British and Irish Literary Studies
Marissa Greenberg’s teaching and scholarship focus on 16th- and 17th-century English literature, performance, and their modern-day adaptations. Fully online courses on Shakespeare and Milton are Prof. Greenberg's bread and butter at UNM. But she also teaches courses on the tragic tradition, non-Shakespearean plays, and women in the early modern English drama.
In her first book, Metropolitan Tragedy: Genre, Justice, and the City in Early Modern England (University of Toronto Press, 2015), Prof. Greenberg reads both dramatic works and works about drama to reconceptualize tragedy as an aesthetic form that engages directly with historical conditions and events in London. Metropolitan Tragedy was written with the support of a prestigious National Endowment for the Humanities fellowship and grants from UNM’s Research Allocation Committee.
Greenberg has also published articles in numerous peer-reviewed journals and edited collections, including English Literary Renaissance, Modern Language Quarterly, Renaissance Drama, Genre, Arrêt sur Scène/Scene Focus, and the second edition of The Blackwell Companion to Renaissance Drama.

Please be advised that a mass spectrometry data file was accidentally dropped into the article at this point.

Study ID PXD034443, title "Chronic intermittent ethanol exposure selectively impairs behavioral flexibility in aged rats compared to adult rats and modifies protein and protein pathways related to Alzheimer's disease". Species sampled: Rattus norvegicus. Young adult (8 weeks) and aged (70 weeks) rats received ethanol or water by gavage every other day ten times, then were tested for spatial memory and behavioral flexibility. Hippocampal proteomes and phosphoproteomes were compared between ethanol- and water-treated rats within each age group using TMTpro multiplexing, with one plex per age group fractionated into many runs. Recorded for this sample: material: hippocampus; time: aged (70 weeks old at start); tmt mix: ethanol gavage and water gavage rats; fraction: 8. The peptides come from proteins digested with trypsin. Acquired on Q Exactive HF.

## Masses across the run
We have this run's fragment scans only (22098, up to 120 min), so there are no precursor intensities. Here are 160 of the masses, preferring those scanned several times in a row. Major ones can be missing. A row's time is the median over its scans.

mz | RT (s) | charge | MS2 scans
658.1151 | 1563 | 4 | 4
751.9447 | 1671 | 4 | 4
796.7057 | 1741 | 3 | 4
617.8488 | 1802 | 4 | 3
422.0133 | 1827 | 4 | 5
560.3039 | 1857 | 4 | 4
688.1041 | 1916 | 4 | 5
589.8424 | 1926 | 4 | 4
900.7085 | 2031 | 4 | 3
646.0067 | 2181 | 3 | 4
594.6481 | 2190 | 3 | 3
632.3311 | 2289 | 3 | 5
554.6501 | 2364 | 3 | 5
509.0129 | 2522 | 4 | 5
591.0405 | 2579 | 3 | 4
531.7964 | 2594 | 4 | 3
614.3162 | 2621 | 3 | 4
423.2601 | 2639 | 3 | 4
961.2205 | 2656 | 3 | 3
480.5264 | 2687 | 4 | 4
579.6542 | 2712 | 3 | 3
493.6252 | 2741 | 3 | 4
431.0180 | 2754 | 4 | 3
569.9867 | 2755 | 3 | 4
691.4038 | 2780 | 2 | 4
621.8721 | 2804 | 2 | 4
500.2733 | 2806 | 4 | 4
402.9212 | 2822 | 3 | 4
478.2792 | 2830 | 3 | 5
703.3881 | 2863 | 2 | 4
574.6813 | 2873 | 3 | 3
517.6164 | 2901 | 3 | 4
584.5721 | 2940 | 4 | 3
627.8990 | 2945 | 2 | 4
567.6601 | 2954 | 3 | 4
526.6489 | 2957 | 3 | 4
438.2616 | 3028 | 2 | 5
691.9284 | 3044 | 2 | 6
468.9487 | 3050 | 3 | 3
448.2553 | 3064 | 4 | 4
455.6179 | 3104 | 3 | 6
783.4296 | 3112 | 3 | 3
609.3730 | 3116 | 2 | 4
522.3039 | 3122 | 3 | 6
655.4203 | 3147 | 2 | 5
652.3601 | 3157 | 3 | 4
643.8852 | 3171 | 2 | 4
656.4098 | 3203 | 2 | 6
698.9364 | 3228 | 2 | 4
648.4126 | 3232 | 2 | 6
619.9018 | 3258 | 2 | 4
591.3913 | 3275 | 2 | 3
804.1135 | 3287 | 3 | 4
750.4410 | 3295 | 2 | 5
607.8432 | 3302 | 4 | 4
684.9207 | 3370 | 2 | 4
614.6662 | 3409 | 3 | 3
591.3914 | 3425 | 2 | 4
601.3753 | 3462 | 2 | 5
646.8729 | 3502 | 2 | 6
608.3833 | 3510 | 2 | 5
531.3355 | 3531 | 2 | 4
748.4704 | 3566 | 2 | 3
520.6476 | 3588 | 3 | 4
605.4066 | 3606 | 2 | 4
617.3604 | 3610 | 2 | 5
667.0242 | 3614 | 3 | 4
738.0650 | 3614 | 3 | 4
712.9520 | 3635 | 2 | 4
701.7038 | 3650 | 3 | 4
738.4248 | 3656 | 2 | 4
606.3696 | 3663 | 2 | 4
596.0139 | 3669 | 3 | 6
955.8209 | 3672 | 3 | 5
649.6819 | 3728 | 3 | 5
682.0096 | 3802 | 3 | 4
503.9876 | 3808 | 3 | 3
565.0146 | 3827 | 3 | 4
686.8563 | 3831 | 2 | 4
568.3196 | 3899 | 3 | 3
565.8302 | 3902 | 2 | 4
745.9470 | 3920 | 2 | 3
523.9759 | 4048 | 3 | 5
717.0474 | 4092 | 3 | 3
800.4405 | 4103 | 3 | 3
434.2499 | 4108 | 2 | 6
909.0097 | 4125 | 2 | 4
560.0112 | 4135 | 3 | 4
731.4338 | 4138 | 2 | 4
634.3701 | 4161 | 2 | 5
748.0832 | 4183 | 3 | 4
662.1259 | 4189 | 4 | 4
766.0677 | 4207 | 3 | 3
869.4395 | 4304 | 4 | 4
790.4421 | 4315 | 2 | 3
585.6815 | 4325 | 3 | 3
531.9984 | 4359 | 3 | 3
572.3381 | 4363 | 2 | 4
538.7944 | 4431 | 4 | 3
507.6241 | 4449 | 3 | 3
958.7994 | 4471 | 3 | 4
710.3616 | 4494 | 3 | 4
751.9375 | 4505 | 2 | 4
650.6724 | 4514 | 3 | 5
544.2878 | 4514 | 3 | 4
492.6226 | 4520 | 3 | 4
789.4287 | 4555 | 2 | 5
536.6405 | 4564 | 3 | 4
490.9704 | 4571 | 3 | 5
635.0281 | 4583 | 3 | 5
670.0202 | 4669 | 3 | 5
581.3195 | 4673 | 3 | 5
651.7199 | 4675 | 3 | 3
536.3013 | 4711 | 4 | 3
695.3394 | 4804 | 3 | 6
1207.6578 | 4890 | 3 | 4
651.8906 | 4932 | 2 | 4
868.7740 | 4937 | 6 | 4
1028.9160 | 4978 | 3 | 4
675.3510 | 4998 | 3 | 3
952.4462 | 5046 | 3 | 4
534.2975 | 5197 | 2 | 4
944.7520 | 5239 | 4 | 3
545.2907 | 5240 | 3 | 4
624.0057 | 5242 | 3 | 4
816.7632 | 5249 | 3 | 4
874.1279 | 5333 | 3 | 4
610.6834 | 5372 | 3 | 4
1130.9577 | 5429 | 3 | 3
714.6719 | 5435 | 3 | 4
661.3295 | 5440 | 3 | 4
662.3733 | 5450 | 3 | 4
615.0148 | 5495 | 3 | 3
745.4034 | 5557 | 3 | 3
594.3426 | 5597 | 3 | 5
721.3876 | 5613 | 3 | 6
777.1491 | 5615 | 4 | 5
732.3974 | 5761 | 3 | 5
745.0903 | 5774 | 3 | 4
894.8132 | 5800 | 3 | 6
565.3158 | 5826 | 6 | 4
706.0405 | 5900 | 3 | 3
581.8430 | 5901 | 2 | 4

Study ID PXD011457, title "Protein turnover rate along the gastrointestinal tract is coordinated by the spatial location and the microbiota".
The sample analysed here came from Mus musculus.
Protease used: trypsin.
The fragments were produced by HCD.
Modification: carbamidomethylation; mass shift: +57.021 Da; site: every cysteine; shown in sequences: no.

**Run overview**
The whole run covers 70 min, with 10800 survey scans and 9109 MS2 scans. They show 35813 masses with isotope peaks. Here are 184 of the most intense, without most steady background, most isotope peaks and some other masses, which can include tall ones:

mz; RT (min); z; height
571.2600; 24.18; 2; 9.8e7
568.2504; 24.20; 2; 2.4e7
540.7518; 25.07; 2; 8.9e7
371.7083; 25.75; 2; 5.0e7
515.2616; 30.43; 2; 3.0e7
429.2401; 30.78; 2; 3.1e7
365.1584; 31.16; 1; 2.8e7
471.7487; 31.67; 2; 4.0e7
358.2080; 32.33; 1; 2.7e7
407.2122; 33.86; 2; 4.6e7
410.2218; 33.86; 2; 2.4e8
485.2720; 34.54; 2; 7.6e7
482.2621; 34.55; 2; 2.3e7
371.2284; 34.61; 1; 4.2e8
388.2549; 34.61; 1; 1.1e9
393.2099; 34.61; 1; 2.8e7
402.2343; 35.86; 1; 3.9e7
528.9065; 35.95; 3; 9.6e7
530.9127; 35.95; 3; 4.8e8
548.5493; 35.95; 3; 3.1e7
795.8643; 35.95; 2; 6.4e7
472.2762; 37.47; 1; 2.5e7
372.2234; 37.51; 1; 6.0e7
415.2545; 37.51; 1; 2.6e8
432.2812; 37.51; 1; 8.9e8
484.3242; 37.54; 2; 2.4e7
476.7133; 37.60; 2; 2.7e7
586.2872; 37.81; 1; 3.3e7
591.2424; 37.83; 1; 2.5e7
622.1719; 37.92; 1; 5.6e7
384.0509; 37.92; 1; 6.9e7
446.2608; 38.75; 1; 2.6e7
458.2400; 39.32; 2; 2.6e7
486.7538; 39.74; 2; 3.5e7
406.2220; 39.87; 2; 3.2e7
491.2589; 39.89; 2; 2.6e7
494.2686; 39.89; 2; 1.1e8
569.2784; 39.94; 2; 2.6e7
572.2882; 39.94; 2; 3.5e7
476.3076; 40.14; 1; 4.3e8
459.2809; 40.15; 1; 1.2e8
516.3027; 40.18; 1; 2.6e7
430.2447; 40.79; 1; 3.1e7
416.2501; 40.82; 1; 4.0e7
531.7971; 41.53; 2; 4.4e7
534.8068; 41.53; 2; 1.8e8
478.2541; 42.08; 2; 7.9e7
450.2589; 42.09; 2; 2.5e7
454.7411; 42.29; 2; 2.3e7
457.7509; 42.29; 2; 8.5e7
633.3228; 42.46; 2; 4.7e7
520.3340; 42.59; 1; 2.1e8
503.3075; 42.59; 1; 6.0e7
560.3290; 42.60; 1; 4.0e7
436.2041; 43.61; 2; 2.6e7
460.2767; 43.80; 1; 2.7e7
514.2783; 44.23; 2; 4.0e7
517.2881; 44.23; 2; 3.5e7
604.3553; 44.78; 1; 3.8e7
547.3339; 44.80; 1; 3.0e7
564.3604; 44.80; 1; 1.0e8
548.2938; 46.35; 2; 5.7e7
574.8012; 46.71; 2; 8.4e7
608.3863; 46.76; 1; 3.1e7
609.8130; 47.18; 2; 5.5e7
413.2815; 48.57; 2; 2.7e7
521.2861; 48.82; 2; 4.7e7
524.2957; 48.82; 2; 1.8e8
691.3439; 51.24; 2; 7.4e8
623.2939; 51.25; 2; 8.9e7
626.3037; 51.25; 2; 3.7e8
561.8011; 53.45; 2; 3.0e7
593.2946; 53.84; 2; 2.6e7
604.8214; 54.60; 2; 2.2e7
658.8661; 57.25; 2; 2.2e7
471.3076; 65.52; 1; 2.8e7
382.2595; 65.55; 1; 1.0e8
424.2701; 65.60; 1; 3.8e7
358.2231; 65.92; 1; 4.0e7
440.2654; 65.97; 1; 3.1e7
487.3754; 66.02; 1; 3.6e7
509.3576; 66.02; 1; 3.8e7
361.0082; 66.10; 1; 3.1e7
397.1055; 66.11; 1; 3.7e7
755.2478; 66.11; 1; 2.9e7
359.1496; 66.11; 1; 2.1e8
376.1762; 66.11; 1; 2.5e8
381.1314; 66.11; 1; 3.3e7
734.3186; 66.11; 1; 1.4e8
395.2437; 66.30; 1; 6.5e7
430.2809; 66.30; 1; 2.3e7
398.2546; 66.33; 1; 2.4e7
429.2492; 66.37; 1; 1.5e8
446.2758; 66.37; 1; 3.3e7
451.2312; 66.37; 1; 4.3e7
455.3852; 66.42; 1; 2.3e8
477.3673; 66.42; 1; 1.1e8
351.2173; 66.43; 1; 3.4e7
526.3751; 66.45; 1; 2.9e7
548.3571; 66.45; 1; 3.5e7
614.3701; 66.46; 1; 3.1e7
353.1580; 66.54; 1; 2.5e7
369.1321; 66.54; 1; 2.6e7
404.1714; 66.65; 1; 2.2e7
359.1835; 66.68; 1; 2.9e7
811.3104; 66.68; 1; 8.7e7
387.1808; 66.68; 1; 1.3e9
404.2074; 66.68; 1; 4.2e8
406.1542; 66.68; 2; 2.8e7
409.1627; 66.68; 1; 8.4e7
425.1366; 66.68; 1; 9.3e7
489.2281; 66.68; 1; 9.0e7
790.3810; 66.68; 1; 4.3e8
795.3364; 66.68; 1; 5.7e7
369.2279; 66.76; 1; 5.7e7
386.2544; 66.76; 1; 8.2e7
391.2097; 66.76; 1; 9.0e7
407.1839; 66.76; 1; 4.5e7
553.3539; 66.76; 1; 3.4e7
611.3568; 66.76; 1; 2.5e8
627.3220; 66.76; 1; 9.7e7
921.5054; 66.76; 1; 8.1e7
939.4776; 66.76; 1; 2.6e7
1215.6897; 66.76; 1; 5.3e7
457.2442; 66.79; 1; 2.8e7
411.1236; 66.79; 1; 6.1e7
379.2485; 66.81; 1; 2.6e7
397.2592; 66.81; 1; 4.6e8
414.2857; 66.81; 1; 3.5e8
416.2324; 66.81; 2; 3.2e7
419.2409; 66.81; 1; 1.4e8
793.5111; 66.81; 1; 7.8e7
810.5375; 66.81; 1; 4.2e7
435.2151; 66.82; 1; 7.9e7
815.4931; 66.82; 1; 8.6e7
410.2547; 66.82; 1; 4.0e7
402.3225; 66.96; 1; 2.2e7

Currently Prof. Greenberg is at work on a few scholarly and pedagogical projects, all of which emphasize identity and lived experience. Revolutionary Bodies is Prof. Greenberg’s book-length study of embodied movement in the literature of England’s “century of revolutions,” in particular the writings of 17th-century poet and polemicist John Milton. Inspired by teaching Ramón Flores and Lynn Butler’s The Merchant of Santa Fe, a radical New Mexican adaptation of The Merchant of Venice, she has been writing a series of articles on Shakespearean adaptation. And she is collaborating on an article on identity-based pedagogy in the online literature classroom and an open-source online edition of a Shakespeare play.